Amy Coney Barrett was confirmed to the U.S. Supreme Court yesterday evening, in a vote that was almost entirely along party lines. The only exception was Senator Susan Collins of Maine, who joined all 47 members of the Democratic Caucus in their dissent. The final vote was 52-48.
Collins is widely viewed as one of the most endangered Republicans in this election, with challenger Sara Gideon expected to flip the Senate seat.
Outcome Hardly Surprising:
The outcome of last night’s vote was by no means surprising. It was known from the beginning that Republicans had the numbers to confirm Barrett’s nomination and that Democrats would need 4 GOP defectors to break the party’s majority.
Earlier statements made by possible wild card senators such as Mitt Romney and Rand Paul in support of the confirmation made this scenario exceptionally unlikely. The only other senator expected to buck party lines, Lisa Murkowski of Alaska, eventually changed her stance and voted with fellow Republicans.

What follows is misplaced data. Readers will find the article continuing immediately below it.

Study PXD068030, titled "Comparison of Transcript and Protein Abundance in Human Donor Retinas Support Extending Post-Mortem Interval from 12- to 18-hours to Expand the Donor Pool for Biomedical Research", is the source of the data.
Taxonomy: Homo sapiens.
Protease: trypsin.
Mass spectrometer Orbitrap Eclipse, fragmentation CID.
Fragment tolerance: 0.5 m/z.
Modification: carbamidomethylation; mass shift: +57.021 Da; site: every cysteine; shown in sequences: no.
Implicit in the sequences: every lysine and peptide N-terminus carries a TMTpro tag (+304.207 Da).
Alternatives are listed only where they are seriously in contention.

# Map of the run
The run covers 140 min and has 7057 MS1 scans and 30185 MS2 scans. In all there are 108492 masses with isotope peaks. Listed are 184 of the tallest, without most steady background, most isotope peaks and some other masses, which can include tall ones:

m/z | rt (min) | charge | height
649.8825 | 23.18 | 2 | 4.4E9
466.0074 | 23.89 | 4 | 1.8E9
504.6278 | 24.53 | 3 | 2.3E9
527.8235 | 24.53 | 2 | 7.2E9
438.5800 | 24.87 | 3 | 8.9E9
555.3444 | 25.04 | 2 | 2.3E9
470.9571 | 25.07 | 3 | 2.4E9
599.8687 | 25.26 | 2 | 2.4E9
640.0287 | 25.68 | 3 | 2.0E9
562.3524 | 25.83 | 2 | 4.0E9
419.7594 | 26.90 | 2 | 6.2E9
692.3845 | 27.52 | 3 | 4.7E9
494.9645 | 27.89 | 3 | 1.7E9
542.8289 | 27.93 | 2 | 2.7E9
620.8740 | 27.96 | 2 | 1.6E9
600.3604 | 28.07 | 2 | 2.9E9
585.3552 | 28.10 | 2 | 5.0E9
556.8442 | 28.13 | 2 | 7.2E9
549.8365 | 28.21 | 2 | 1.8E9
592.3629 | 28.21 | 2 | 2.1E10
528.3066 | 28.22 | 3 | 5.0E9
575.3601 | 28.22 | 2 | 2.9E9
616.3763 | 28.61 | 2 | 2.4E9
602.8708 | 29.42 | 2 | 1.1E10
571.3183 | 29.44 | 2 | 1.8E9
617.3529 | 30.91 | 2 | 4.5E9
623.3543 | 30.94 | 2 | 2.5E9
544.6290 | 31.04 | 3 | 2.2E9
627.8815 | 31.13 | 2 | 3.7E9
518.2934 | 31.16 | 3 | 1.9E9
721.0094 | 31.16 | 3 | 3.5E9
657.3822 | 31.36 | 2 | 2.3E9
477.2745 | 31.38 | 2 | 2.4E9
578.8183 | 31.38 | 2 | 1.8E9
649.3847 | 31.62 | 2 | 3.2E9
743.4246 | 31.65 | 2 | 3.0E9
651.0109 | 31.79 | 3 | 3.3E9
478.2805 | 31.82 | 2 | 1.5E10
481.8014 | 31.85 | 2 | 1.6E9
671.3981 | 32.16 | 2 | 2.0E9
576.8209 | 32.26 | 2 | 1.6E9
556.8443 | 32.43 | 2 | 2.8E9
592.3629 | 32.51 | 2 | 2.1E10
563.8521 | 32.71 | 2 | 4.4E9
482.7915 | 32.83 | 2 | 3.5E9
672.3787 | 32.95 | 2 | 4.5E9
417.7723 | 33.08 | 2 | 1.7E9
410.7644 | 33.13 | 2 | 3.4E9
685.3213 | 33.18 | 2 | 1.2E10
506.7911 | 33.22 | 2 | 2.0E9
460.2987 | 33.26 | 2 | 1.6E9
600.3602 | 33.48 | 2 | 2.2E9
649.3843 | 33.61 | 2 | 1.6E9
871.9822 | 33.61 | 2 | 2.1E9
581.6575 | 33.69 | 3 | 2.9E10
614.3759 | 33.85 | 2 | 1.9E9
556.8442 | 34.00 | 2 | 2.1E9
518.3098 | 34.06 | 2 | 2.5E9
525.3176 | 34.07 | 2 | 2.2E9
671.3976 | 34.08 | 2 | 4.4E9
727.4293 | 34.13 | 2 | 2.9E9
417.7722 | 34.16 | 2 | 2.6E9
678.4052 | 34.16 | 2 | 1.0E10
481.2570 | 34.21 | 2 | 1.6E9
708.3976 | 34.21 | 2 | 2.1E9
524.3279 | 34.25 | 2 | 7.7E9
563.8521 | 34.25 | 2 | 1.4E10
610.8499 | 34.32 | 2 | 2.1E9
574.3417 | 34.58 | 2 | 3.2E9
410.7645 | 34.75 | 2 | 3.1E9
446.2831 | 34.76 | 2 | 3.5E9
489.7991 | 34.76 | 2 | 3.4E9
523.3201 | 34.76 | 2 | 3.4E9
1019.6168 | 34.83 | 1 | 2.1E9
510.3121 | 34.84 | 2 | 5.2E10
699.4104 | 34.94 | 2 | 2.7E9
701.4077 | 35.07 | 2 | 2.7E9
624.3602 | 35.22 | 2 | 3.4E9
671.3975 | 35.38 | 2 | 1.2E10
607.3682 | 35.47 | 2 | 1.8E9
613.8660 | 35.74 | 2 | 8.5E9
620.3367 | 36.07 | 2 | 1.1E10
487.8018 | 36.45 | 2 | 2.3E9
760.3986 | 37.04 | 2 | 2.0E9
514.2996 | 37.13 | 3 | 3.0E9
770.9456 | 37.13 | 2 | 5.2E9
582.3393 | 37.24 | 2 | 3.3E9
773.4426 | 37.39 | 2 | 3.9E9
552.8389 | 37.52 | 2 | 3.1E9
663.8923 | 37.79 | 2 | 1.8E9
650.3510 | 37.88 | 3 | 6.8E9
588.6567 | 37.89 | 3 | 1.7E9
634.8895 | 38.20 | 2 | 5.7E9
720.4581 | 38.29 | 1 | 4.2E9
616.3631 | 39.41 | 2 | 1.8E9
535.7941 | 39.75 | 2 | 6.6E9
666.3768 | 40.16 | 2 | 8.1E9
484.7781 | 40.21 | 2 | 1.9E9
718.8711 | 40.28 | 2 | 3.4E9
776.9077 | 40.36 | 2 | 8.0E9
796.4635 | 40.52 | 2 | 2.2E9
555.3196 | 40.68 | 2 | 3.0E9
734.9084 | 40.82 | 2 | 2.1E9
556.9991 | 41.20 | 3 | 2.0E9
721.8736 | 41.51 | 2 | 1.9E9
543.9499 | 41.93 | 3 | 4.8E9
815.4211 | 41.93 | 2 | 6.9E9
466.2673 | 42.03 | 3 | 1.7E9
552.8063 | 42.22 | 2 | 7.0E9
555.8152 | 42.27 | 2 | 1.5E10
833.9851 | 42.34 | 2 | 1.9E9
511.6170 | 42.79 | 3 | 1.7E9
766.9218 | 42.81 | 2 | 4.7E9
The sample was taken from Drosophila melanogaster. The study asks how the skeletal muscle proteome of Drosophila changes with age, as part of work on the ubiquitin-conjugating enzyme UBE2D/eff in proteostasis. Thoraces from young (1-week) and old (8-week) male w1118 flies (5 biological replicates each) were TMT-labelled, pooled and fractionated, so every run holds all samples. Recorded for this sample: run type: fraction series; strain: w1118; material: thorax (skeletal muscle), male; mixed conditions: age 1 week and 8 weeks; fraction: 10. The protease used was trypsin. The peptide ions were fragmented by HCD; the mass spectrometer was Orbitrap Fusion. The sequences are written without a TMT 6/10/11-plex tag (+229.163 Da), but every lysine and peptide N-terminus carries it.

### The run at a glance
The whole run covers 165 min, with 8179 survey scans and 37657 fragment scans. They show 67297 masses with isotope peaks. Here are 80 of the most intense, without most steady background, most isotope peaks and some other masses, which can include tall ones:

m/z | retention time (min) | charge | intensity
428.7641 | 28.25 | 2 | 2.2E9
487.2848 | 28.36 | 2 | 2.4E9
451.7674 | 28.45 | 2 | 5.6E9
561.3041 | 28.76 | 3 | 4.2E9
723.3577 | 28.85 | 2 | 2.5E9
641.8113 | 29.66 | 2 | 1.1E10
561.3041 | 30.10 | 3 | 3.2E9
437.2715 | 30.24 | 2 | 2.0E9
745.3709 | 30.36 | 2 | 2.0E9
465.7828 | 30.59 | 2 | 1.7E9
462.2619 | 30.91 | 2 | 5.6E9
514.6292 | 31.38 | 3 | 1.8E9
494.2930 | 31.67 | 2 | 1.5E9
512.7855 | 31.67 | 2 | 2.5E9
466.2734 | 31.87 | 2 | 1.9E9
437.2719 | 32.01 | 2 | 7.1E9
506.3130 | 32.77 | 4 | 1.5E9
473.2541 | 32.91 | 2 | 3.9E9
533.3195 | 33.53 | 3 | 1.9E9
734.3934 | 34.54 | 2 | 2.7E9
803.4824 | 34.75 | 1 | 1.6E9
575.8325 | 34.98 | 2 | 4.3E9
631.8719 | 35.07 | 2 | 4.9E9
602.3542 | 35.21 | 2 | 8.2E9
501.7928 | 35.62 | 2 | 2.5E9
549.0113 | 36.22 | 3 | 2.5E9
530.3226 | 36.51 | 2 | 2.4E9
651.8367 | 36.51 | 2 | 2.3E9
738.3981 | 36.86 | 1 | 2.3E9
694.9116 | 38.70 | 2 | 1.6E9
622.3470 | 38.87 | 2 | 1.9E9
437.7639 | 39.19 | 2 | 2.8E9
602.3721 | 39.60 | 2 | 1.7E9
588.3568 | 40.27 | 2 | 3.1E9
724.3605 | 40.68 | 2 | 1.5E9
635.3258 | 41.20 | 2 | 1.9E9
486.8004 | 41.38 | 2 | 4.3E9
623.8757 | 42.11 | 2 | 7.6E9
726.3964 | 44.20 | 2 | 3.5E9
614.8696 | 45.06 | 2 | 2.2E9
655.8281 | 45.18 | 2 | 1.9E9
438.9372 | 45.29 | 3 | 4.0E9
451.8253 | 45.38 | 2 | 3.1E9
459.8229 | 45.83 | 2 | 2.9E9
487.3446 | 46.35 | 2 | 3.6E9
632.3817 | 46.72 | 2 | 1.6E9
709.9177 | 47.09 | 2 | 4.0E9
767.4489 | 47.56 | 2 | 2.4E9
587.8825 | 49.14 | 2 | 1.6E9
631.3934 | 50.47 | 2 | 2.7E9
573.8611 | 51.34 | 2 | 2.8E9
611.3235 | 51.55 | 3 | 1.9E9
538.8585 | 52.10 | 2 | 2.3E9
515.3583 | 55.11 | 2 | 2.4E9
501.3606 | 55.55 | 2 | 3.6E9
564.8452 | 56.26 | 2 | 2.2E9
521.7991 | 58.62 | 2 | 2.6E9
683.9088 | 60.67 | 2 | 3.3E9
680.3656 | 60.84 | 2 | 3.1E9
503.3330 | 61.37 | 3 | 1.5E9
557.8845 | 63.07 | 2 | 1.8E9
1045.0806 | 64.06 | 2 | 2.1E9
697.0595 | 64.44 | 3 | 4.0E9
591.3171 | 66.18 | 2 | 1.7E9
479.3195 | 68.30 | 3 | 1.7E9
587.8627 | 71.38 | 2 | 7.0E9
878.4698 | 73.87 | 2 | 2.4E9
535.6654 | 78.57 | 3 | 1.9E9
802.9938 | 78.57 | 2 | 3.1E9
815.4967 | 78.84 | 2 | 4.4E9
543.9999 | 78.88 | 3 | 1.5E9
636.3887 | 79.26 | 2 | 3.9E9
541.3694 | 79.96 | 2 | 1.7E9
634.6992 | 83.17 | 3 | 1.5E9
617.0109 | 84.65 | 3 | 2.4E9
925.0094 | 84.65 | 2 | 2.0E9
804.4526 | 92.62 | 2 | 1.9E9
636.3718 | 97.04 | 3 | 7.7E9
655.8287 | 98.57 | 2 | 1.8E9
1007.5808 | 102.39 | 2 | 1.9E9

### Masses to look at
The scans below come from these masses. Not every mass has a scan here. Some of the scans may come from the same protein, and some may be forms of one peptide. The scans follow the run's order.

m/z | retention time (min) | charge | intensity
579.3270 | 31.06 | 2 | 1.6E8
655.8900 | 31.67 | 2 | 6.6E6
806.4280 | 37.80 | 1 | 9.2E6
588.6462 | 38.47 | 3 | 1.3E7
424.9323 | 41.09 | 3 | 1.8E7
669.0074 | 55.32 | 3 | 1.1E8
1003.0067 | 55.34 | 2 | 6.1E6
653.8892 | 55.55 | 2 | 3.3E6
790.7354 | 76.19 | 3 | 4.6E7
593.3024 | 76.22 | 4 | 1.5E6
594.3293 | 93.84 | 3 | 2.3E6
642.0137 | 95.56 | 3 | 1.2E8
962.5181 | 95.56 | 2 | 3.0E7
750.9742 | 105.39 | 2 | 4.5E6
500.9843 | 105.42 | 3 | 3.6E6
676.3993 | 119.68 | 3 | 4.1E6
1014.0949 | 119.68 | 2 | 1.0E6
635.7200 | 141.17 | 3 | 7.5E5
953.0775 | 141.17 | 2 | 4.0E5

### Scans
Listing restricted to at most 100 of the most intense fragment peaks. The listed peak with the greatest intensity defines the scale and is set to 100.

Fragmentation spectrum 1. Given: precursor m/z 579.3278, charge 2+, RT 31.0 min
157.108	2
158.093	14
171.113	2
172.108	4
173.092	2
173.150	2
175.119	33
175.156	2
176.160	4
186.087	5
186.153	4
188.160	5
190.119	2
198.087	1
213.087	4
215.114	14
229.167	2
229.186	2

Collins Says Her Vote Was Not About Qualifications:
In a statement issued over the weekend, Collins made it clear that her vote against Barrett’s confirmation had nothing to do with her qualifications, saying: “Because this vote is occurring prior to the election, I will vote against the nomination of Judge Amy Coney Barrett... To be clear, my vote does not reflect any conclusion that I have reached about Judge Barrett's qualifications to serve on the Supreme Court.”
The senator said that she was ultimately dissatisfied with Republican’s argument for supporting the expedited confirmation of Barrett just 38 days before the election, when in 2016 they had refused to support Obama nominee Merrick Garland 237 days before the election.
“What I have concentrated on is being fair and consistent," Collins said. ”I do not think it is fair nor consistent to have a Senate confirmation vote prior to the election.”